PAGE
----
Mar 1, 2012

Delaware ALJs Draw Media Attention

Delaware's federal legislators are asking the Social Security Administration to explain why disability cases heard by Dover judges are consistently denied at some of the highest rates in the country.
The agency's administrative law judges in Dover have denied 57 percent of the cases they've heard since October, compared to a national average of 41 percent, statistics show. It was the fifth-highest denial rate among the agency's 170 hearing offices. ...

Carol Moore, 57, of Bear, worked for more than 25 years as an administrative assistant before developing scleroderma, an autoimmune disorder, and Raynaud's phenomenon, a condition in which blood-vessel spasms block blood flow to the fingers, toes, ears and nose. Moore said she experiences swelling, joint pain and feelings of extreme cold. ...

After she was initially denied benefits six years ago, Moore appealed, and her case was heard by Dover Administrative Law Judge Judith Showalter, who dismissed her claims, Moore said. Showalter has denied 72 percent of the cases she's heard since October, the 27th-highest rate among the nation's 1,123 Social Security judges.

"She had no idea what the diseases were and didn't want to hear it," Moore said. "Nobody can stop her. She's not a doctor, but she can go beyond a doctor's diagnosis. How is one allowed to get away with that?"
Showalter did not respond to a request seeking comment for this story.
     If you think that scleroderma is just some trivial skin disease, think again. Scleroderma is also known as Progressive Systemic Sclerosis. Sclerosis means hardening, so the name means progressive systemic hardening -- and we're talking not just about hardening of the skin but of internal organs, like the heart, liver, lungs, kidneys, etc.and we're talking about real hardness, the kind of hardness that would shut down one of these organs. That doesn't sound like some minor skin disease, does it? Scleroderma is a very serious rheumatic condition that is often fatal. I've represented a number of clients with scleroderma over the years. I don't think I've ever lost one of these cases. A 57 year old claimant with scleroderma gets denied by an ALJ? That raises both of my eyebrows.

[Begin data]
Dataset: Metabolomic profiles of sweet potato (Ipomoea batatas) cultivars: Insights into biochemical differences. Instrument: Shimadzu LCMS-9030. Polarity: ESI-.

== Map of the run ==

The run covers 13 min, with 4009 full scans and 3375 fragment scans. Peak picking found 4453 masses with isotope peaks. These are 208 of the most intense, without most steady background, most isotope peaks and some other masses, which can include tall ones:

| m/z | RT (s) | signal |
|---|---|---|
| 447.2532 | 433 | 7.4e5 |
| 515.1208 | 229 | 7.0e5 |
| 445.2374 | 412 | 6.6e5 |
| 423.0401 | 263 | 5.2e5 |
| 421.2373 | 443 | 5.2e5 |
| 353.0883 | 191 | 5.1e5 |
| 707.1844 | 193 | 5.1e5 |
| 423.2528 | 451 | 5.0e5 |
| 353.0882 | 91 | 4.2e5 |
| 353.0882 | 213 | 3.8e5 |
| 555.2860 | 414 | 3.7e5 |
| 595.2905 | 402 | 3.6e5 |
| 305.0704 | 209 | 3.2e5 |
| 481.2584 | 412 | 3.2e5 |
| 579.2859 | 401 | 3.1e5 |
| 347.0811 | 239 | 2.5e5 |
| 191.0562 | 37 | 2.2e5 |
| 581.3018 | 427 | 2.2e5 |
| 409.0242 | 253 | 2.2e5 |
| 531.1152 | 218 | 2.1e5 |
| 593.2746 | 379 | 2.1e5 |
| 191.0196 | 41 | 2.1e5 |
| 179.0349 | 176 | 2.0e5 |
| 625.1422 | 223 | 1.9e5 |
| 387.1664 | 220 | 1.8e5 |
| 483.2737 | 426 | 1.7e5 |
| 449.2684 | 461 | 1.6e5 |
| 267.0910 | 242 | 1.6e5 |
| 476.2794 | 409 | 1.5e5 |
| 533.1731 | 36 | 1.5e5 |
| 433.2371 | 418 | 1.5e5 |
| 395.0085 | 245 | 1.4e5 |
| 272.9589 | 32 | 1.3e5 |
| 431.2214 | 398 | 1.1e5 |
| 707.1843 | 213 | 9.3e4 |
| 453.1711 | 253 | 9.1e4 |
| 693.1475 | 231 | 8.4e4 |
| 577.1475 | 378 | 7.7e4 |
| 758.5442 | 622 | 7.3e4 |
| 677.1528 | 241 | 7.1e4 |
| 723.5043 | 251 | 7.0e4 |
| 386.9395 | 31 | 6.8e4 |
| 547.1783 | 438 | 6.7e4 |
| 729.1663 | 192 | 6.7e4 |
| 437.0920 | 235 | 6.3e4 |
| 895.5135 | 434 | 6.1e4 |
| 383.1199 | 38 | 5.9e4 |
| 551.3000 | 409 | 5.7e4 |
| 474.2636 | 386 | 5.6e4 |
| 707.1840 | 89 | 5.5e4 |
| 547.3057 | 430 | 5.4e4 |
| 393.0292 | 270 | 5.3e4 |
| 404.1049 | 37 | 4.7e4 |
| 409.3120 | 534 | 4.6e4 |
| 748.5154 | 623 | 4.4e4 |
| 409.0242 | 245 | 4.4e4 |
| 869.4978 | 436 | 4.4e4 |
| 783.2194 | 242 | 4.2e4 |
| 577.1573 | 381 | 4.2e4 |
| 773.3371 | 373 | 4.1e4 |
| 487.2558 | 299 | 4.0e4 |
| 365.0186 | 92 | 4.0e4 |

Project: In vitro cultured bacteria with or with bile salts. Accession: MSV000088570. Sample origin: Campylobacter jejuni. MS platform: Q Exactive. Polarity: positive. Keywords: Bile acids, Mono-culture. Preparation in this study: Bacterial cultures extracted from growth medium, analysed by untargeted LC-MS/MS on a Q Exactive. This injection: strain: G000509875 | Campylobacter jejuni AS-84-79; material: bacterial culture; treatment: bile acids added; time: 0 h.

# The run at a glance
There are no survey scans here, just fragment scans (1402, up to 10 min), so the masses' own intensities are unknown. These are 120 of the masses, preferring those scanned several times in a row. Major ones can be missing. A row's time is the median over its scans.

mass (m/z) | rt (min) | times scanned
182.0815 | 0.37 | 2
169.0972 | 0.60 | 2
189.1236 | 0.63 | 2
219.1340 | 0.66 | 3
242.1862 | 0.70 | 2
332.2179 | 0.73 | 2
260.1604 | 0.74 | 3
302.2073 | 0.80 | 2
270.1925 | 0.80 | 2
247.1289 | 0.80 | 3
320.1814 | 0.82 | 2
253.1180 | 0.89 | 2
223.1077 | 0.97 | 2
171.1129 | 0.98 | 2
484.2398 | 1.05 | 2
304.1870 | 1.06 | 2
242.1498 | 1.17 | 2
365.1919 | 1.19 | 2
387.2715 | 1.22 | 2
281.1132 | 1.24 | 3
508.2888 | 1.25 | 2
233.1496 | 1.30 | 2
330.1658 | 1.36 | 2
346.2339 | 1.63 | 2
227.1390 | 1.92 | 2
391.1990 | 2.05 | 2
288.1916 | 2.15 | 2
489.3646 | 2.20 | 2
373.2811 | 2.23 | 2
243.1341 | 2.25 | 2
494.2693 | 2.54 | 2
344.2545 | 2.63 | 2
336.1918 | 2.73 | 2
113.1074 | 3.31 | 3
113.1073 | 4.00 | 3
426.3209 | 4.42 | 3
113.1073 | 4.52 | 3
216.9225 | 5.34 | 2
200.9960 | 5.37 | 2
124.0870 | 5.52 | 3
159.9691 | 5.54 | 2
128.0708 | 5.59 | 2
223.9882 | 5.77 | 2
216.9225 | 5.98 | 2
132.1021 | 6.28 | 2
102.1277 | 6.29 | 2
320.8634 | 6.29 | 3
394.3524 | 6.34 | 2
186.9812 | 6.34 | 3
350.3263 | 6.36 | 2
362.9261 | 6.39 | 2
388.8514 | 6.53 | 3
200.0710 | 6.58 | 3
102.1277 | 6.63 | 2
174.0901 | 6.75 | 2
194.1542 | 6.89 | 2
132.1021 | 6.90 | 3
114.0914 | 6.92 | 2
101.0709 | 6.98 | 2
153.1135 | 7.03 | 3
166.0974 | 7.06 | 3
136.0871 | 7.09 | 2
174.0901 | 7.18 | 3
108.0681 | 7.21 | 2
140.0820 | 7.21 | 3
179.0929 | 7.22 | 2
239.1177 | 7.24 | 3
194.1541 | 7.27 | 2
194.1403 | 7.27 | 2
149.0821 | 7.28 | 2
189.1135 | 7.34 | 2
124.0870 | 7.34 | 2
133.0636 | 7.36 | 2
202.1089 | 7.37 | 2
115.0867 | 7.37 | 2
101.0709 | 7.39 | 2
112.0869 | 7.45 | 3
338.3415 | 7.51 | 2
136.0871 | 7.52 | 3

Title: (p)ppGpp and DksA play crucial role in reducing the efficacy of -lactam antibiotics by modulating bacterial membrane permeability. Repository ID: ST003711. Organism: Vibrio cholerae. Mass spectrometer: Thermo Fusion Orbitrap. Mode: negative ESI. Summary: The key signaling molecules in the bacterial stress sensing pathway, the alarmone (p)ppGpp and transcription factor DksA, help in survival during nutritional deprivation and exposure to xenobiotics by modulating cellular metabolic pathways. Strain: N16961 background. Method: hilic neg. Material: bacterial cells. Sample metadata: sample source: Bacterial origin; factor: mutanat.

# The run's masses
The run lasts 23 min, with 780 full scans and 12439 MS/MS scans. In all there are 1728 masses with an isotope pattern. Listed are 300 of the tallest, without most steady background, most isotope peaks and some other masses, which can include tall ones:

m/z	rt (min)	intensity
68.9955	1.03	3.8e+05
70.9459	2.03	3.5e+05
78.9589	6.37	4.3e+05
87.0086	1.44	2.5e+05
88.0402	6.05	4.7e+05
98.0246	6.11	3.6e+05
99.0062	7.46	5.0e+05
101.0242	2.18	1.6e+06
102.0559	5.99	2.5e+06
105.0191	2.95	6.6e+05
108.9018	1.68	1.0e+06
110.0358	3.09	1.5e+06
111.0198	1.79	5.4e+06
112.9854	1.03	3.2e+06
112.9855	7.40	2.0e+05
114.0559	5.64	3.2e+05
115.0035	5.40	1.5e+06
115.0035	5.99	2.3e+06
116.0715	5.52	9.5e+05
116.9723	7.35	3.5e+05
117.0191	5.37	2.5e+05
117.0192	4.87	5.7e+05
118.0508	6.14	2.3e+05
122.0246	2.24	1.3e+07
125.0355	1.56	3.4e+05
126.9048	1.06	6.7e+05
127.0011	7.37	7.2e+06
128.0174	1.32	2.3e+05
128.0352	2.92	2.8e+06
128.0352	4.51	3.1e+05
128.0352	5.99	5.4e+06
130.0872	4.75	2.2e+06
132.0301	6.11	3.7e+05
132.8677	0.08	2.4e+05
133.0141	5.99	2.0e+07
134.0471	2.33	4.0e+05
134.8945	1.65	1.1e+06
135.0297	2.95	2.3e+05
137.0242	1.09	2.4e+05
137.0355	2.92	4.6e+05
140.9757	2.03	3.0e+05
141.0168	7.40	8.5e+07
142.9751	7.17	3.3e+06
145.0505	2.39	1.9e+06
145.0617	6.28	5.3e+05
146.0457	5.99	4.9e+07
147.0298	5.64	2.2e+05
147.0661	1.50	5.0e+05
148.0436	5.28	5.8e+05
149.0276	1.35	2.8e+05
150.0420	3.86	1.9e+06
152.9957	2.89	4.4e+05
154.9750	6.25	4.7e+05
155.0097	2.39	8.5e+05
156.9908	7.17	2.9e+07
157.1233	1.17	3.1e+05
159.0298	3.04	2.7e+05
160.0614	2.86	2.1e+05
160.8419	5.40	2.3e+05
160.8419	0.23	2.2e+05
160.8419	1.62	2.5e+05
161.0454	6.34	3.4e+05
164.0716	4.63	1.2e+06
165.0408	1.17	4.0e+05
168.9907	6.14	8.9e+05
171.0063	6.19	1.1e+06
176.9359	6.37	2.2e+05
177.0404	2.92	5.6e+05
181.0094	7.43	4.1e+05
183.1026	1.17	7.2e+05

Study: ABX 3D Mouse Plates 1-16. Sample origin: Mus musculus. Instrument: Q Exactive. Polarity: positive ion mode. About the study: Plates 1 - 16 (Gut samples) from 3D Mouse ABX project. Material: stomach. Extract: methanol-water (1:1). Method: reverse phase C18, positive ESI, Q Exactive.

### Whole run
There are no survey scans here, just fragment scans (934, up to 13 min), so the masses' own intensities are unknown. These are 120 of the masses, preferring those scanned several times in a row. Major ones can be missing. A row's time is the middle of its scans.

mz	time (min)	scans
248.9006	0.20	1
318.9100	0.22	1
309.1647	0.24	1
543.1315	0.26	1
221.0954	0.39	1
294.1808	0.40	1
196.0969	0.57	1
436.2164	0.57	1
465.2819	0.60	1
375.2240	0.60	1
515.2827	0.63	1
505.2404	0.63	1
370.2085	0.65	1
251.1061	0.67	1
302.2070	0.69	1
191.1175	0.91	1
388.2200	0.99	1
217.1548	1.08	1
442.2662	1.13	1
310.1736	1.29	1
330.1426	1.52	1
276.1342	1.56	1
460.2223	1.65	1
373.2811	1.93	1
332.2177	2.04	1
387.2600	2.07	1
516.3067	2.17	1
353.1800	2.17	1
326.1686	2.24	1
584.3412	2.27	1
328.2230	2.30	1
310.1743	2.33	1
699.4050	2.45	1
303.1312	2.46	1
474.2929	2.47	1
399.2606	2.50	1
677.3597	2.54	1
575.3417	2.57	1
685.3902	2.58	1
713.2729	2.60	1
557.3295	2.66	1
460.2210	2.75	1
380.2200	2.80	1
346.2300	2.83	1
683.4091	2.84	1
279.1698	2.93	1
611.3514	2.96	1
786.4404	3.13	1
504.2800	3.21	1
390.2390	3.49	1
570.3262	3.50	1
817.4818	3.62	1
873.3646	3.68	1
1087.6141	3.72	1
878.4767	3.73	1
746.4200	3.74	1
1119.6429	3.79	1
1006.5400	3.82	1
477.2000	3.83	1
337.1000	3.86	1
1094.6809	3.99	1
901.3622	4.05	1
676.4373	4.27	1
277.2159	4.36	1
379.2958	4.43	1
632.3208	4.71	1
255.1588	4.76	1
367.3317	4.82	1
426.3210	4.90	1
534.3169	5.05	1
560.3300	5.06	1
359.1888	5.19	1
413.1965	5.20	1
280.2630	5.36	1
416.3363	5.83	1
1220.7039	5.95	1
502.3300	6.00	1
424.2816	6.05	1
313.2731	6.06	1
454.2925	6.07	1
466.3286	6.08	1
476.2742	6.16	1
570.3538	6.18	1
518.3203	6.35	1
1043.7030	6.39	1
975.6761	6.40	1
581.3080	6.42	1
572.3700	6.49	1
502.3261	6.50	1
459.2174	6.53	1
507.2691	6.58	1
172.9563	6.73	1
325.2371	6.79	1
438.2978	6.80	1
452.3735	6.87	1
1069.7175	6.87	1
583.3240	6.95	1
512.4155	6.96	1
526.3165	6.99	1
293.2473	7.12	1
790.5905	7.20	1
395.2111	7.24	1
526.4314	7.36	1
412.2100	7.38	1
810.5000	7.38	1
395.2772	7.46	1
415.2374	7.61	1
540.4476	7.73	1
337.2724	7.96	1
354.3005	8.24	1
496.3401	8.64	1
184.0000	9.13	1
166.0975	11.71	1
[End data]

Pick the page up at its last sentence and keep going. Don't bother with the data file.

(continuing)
Anonymous said...

They have to justify their $162,000 salary somehow during this economic downturn. Denials seem to be a good way.

Anonymous said...

The denial of the woman with scleroderma may seem strange to you, Charles, but none of us know what symptoms she is actually experiencing, what the medical findings are, how effective treatment has been, or what her past work has been. Just because the person sounds sympathetic in the newspaper article does not mean the ALJ was wrong to deny the case -- do not forget that the ALJ was the third person to say "NO". Maybe SSA got it wrong, but without more details, we do not know.

The young lady with seizures and depression, two conditions that are very treatable, is not particularly sympathetic.

Moreover, a 70% denial rate is not unrealistic. The claimant has already been denied twice by DDS before reaching the hearing level. Also, with the expansive use of senior attorneys, many of the clearly favorable or even borderline cases are paid on-the-record, leaving fewer possible pays for the ALJs to find.

Instead of wondering why an ALJ only pays 3 out of every 10 cases, the more concerning question is how any ALJ is able to pay 7, 8, or 9 out of every 10 cases he/she hears.

Anonymous said...

These stats are very old. 1132 ALJ's? End of last year there were somethinbg like 1435 ALJ's. Last year, ALJ Showalter ran at something like 3% to 5% fully favorable. She was about the lowest in the country.

Anonymous said...

Nobody is not making up their illness or sickness I think it will be very hard to do that.when we get our paycheck money comes out before we even see our check.They take our money when they need it,so when we get sick why can't we get help when we need it.